Enabling IT Self-leadership in Online Education

U. Yeliz Eseryel
Interdisciplinary Journal of e-Skills and Lifelong Learning  •  Volume 16  •  2020  •  pp. 123-142

This paper investigates the factors contributing to student IT self-leadership in online education using an exploratory study. Specifically, our goal was to understand whether the instructors’ transformational IT leadership and the students’ personal innovativeness with IT contributed to student IT self-leadership.

The study was conducted in an online course. While today’s students are expected to be IT natives, they still lack the skills to find and learn technologies on their own. This is problematic for both online education and students’ future careers. Directed-teaching methods are not appropriate to solve this kind of problem, a more constructivist teaching method is appropriate. We recommend that instructors adopt transformational IT leadership to set norms around technology use, to be role models in using online course technologies with utmost knowledge, and to encourage and support the students in their use of IT.

An exploratory research is conducted with 46 students in an online management information systems course at a public university. The data were analyzed using PLS structural equation modeling technique.

This paper introduces the unique concepts of student IT self-leadership and instructors’ transformational IT leadership by adapting concepts from the self-leadership and transformational leadership theories. IT self-leadership refers to the ability to intentionally influence one’s own thinking, feeling, and actions toward the use of IT to reach one’s work and life goals. To increase IT self-leadership, students should try new technologies as much as possible. Instructors should set up norms about trying new technologies, troubleshooting one’s own issues, and play a supportive and encouraging role, rather than employing directed-teaching methods.

IT self-leadership skills are the ability to intentionally influence one’s own thinking, feeling and actions towards the use of IT to reach one’s work and life goals. The findings show that instructors’ transformational IT leadership as well as students’ innovativeness with IT contributes to students’ IT self-leadership.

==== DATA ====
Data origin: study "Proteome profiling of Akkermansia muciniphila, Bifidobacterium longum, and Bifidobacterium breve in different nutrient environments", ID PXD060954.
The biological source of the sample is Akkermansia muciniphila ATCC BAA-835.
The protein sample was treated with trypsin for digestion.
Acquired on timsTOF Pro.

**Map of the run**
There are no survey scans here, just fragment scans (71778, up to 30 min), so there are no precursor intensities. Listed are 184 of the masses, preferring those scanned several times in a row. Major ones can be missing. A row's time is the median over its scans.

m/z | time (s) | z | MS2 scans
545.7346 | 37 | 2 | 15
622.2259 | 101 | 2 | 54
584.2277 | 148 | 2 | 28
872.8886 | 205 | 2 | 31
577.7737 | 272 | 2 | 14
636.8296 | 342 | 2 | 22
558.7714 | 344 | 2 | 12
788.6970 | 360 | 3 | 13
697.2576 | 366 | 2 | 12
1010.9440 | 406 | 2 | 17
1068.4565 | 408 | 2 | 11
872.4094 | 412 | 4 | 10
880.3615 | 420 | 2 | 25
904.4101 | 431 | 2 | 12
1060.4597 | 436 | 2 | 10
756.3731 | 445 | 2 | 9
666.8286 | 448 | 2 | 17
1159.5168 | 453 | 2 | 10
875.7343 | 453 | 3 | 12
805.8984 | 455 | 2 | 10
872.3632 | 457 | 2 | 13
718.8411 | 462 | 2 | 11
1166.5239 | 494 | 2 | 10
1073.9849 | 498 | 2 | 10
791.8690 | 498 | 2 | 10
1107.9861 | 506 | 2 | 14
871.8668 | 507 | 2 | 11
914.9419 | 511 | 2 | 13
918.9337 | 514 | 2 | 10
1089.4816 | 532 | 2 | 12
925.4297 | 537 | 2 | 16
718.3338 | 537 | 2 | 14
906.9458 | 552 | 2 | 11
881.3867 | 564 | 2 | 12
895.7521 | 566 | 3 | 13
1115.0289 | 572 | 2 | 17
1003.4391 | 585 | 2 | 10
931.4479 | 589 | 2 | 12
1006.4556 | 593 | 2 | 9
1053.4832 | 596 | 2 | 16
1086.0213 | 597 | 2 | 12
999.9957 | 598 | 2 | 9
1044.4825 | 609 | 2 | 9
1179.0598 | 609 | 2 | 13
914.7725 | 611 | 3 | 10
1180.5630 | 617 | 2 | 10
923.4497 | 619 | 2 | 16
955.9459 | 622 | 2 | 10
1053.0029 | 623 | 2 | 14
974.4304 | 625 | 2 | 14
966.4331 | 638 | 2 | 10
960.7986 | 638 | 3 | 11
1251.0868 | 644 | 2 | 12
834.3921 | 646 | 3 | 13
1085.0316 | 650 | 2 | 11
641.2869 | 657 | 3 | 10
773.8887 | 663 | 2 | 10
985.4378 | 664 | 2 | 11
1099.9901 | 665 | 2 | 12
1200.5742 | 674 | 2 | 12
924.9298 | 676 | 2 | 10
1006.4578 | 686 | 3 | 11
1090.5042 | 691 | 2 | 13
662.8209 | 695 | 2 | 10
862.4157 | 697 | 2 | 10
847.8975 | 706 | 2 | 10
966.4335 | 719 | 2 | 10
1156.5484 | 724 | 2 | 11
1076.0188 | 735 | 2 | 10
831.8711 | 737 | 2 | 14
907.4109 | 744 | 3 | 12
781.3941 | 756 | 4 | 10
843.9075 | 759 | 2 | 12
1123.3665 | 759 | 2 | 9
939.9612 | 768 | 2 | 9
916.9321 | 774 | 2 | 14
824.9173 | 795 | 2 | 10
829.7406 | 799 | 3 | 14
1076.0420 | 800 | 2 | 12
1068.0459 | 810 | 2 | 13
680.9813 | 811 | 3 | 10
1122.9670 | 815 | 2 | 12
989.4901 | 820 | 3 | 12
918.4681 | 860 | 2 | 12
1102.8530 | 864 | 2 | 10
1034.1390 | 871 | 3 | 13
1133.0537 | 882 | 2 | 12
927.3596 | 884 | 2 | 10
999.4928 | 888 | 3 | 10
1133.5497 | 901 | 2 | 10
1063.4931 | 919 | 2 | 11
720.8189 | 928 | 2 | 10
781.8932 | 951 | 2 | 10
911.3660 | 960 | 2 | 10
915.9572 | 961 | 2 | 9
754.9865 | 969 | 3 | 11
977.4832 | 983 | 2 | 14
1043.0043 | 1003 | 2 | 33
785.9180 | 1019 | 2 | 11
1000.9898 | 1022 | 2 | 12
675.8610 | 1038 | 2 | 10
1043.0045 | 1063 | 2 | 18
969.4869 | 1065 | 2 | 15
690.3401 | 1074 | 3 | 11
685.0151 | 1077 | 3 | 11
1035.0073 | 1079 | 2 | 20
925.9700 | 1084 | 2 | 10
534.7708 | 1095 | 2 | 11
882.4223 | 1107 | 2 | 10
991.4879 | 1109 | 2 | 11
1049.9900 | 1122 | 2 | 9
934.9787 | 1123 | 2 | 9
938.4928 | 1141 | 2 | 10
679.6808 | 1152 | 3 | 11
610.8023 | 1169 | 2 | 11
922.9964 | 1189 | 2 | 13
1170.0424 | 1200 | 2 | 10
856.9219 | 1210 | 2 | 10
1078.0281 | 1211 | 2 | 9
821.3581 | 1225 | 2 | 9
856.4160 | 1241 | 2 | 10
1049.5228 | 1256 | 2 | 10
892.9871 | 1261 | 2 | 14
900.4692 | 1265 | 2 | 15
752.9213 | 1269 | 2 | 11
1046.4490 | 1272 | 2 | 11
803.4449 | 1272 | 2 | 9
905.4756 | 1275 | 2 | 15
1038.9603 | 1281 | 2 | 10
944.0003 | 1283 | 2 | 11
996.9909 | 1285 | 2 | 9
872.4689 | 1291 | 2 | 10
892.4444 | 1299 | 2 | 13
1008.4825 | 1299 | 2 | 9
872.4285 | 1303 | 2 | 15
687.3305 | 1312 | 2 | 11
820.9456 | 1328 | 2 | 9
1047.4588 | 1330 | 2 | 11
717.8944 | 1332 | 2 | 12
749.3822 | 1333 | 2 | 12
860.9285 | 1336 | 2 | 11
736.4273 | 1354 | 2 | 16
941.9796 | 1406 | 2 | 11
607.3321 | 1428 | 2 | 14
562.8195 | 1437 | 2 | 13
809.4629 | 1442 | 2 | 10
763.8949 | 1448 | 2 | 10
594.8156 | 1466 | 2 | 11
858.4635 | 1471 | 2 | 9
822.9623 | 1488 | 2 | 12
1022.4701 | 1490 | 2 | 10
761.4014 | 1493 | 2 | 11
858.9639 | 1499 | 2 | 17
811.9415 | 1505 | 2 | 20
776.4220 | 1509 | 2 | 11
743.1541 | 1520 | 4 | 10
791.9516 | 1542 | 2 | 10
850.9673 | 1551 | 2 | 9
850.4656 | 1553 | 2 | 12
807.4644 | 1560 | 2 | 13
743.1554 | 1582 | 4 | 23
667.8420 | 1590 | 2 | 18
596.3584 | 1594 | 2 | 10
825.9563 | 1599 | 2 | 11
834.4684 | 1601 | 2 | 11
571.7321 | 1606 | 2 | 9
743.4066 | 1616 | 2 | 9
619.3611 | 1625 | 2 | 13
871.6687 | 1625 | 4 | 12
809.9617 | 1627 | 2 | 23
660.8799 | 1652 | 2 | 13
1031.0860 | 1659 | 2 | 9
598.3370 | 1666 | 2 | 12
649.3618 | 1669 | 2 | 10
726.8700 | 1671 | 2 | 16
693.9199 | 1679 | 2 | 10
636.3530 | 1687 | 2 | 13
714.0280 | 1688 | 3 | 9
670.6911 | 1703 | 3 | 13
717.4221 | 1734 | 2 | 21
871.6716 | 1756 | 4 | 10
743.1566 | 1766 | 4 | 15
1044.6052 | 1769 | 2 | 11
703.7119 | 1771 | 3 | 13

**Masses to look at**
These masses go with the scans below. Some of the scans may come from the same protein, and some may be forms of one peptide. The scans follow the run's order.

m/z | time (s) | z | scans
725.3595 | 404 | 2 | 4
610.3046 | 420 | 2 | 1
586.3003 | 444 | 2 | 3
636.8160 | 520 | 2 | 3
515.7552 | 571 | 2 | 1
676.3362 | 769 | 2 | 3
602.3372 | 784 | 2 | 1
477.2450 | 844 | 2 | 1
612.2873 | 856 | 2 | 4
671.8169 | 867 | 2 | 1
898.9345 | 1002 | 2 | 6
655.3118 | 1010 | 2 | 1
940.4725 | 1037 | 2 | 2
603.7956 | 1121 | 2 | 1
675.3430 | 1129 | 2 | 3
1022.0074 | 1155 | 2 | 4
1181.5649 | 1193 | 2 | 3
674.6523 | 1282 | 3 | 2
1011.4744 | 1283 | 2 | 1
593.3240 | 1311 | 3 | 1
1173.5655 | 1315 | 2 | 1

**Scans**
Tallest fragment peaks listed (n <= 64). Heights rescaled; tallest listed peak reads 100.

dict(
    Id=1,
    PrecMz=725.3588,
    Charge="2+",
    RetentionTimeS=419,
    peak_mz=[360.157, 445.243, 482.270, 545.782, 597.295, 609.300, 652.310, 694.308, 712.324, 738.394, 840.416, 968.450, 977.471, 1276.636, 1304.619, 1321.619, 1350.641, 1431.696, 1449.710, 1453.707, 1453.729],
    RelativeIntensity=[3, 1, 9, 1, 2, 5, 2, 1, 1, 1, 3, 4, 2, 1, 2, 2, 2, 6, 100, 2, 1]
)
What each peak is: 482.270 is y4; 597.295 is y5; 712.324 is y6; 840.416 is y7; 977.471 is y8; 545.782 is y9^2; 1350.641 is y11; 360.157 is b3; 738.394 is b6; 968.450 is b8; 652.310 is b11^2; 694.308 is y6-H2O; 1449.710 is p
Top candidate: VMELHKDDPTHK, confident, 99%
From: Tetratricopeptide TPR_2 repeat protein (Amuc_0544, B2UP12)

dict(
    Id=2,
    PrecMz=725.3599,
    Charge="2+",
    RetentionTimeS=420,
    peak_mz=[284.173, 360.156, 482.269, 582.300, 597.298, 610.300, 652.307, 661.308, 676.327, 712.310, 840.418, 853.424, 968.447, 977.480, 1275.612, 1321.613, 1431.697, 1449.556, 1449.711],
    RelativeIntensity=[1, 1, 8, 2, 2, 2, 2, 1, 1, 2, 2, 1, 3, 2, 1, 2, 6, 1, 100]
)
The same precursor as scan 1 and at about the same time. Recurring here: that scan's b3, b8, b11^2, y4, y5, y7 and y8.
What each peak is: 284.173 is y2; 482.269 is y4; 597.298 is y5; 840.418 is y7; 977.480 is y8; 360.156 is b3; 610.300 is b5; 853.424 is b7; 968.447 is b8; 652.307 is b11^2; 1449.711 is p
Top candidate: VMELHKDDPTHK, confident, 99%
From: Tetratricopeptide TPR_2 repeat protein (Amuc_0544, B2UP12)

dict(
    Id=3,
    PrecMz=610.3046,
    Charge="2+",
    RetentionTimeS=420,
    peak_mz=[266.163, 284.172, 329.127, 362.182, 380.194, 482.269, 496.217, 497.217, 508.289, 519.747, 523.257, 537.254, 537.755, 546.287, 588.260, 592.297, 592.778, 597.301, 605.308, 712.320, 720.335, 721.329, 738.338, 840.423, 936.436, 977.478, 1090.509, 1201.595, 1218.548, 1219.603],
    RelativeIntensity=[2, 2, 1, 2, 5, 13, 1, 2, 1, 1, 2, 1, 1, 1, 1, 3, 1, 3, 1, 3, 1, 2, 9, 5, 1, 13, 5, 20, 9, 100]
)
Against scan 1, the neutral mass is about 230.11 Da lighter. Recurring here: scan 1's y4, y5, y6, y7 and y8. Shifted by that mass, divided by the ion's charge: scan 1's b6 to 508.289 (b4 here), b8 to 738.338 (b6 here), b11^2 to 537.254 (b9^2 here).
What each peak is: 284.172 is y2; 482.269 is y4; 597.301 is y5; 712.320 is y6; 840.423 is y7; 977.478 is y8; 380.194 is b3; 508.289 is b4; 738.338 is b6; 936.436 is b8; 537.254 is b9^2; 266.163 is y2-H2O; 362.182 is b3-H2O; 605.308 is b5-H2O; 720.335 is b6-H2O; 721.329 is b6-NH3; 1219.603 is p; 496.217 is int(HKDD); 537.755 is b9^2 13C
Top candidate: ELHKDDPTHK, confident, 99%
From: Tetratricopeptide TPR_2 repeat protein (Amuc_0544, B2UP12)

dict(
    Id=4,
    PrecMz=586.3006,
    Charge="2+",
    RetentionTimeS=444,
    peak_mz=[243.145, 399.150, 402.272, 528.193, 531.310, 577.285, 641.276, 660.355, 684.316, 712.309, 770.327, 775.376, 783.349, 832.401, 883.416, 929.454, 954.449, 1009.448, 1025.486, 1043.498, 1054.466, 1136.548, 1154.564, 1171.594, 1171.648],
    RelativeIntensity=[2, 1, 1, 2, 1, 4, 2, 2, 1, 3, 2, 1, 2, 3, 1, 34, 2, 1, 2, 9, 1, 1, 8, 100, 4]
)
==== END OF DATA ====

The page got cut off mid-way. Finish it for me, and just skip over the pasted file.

Practitioners may consider exhibiting transformational IT leadership skills including (1) giving encouragement about IT use, (2) fostering trust, (3) encouraging thinking about IT problems in new ways, (4) being clear about their values about IT by practicing what they preach in their IT use, and (5) inspiring students by being highly competent in IT. Potential ways that the instructors can exhibit these skills are discussed in the paper.

Researchers are recommended to include IT-self leadership of both students and instructors in their investigations on learning success. Furthermore, the inclusion of transformational IT leadership in new studies of teaching and learning success is recommended.

This paper includes students as part of the solution to challenges students face in online courses rather than treating them like passive recipients of educational changes. Thereby, it helps teachers and students to work together for a better solution to educational disruptions.

Studies should be conducted to determine other antecedents and outcomes of IT self-leadership. Research is needed on specific ways practitioners can increase their IT transformational leadership. While this paper introduced how the instructor of the exploratory study provided transformational IT leadership, more than one way of reaching each goal was practiced. Future research should test the connection between each transformational IT leadership behavior presented here and its outcome.

transformational IT leadership, IT self-leadership, personal innovativeness with IT, constructivism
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